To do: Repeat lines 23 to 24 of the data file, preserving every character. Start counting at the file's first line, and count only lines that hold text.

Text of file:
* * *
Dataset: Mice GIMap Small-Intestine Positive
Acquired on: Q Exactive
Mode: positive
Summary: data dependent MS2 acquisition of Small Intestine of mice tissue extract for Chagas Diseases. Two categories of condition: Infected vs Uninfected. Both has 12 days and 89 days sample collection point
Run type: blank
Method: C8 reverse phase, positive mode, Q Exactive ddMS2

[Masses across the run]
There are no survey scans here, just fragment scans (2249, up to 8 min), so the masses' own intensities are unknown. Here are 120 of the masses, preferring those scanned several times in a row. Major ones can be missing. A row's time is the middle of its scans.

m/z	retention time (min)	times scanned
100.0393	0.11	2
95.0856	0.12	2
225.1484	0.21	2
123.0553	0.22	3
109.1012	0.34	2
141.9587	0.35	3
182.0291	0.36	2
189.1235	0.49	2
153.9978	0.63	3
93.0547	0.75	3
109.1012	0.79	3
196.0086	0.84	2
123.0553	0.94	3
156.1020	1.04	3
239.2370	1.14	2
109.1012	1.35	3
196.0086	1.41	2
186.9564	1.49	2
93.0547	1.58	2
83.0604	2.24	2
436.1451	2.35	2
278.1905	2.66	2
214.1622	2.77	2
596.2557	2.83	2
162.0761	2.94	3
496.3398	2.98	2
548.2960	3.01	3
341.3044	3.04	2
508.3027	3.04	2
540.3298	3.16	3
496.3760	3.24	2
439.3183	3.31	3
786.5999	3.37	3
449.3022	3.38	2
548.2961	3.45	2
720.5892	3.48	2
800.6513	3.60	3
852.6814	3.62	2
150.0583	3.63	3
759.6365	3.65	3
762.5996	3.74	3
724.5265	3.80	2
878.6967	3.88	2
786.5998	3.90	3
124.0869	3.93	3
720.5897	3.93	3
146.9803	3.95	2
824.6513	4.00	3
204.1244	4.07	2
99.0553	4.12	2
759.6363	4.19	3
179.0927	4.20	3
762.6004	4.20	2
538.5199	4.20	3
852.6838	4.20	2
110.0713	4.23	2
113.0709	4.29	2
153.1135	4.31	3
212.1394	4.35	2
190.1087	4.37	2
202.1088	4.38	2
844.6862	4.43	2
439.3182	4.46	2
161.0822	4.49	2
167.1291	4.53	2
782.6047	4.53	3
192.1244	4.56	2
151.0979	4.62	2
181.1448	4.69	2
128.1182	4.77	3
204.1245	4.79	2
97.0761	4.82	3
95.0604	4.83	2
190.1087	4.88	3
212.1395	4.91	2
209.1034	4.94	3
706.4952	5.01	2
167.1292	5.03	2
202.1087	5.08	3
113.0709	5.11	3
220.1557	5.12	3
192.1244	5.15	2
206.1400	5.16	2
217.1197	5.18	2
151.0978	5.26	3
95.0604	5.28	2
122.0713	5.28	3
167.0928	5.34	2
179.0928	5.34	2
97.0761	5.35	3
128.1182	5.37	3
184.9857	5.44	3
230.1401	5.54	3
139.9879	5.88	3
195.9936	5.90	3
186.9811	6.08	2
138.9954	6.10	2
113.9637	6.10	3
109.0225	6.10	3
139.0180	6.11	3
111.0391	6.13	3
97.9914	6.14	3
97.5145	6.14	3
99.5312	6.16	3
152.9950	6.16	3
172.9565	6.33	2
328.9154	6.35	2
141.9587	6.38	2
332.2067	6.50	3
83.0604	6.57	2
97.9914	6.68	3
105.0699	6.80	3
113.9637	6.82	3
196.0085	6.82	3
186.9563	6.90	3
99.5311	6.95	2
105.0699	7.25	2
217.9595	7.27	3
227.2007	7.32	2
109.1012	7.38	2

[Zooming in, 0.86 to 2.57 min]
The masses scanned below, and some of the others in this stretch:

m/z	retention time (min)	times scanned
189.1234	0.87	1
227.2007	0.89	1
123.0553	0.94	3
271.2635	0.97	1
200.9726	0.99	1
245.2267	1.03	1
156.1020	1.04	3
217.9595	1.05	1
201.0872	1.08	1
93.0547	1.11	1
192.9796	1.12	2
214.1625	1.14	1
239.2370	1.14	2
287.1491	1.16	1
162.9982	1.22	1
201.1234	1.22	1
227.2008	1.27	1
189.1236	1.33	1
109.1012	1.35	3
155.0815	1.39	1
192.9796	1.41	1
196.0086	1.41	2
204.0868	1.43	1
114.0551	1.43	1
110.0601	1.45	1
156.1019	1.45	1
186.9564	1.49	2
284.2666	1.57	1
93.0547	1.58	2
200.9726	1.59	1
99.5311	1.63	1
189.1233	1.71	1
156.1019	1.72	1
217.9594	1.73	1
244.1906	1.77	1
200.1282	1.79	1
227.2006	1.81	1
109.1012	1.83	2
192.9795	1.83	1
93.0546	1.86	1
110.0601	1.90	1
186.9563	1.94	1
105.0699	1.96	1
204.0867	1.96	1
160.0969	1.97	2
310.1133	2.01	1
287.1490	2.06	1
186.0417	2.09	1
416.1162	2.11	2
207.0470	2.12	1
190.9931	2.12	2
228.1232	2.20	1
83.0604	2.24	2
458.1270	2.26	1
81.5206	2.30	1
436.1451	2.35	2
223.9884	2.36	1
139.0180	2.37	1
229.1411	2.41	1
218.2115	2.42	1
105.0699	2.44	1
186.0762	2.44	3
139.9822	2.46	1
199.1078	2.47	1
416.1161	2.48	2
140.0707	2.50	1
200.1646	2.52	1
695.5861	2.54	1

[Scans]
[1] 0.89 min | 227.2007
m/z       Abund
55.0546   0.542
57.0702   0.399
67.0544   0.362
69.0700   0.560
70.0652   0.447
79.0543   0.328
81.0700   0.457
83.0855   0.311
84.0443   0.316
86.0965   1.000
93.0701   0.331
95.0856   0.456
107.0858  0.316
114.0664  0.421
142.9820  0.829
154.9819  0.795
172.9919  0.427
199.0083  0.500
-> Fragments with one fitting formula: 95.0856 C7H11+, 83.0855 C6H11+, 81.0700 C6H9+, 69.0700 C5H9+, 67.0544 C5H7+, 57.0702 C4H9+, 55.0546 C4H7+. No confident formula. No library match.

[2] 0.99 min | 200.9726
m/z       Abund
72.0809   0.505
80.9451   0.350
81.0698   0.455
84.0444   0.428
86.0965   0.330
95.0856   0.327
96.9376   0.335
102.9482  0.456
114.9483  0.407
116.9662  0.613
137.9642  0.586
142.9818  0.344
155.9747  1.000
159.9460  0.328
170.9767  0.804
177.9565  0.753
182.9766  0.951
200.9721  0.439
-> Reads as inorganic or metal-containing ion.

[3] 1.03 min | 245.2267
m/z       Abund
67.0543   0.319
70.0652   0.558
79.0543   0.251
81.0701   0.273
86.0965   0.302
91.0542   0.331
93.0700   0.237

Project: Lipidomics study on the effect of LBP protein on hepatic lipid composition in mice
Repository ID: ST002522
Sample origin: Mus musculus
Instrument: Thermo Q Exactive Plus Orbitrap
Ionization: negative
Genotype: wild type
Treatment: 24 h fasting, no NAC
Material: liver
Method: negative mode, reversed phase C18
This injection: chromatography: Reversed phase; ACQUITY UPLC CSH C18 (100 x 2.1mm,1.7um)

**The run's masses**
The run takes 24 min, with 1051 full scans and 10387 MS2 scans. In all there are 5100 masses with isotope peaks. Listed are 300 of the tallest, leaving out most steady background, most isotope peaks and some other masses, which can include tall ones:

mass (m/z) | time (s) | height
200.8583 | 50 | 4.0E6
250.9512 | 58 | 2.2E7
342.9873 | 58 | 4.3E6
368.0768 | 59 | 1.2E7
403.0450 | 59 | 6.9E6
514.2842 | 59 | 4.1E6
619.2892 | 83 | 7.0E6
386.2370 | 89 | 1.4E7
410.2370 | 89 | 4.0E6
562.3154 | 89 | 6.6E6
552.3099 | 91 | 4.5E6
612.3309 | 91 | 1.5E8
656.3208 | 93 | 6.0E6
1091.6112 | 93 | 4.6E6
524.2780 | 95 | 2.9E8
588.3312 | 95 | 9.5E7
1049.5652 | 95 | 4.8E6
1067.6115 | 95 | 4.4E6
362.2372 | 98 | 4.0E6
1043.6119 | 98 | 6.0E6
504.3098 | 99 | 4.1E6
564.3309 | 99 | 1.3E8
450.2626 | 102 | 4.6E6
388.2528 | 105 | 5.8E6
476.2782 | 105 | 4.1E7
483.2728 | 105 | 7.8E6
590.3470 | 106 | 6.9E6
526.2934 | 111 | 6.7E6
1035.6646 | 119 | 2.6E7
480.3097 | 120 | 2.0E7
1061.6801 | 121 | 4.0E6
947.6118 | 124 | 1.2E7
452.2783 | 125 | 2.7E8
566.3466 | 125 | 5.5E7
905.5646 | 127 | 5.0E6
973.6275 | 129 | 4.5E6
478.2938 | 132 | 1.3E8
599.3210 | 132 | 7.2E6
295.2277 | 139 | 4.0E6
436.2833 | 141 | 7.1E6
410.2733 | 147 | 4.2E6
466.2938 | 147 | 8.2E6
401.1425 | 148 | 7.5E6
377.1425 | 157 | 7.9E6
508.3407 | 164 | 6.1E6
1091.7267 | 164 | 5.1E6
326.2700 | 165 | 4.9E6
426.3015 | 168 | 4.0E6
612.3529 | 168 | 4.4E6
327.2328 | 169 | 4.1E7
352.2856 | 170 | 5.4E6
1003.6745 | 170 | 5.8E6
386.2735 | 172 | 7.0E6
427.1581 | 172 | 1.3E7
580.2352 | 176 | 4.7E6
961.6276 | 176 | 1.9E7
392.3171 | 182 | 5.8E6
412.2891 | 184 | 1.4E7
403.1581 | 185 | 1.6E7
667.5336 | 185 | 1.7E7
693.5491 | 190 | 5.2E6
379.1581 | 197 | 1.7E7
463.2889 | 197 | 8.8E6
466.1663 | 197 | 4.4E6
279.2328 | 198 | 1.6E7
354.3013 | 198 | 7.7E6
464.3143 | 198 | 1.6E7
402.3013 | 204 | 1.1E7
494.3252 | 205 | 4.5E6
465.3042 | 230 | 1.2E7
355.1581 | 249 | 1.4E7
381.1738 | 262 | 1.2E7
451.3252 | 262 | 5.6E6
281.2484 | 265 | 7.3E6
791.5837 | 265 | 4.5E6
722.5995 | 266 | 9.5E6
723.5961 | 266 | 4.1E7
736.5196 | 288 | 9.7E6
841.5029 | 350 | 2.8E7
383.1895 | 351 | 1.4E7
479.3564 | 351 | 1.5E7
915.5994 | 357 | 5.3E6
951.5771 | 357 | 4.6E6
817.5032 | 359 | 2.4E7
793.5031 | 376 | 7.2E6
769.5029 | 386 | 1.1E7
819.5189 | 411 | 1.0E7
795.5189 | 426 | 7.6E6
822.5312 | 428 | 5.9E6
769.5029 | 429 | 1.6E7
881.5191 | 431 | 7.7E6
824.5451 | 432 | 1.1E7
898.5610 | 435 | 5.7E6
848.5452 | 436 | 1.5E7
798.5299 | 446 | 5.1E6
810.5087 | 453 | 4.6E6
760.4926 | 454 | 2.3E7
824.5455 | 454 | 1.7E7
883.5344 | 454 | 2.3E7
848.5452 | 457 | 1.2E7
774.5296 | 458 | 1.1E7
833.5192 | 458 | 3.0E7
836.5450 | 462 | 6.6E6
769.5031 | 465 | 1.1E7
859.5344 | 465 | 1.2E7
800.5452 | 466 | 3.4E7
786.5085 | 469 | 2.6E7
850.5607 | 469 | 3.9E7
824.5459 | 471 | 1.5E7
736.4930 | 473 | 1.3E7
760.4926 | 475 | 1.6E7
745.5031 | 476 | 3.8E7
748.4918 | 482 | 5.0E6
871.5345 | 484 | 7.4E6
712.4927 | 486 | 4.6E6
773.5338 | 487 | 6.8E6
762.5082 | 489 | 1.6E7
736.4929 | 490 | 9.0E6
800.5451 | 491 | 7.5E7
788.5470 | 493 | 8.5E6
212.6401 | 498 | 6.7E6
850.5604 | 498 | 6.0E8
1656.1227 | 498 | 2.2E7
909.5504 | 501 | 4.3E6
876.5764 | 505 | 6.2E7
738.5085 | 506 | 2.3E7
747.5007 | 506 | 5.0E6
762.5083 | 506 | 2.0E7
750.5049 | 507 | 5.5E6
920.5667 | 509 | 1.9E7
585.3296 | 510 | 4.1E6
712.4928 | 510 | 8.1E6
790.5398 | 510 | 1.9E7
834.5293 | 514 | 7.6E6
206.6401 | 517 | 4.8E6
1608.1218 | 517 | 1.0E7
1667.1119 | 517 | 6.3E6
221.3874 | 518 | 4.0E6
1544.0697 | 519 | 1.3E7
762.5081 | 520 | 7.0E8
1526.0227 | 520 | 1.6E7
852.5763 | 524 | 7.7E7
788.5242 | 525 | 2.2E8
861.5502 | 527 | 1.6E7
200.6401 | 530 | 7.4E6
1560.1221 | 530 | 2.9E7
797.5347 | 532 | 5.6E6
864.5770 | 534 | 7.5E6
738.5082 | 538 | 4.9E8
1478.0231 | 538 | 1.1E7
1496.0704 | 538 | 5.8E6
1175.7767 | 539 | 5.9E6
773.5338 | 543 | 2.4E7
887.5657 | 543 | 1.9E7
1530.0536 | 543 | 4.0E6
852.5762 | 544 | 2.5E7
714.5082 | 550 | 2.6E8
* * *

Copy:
156.1020	1.04	3
239.2370	1.14	2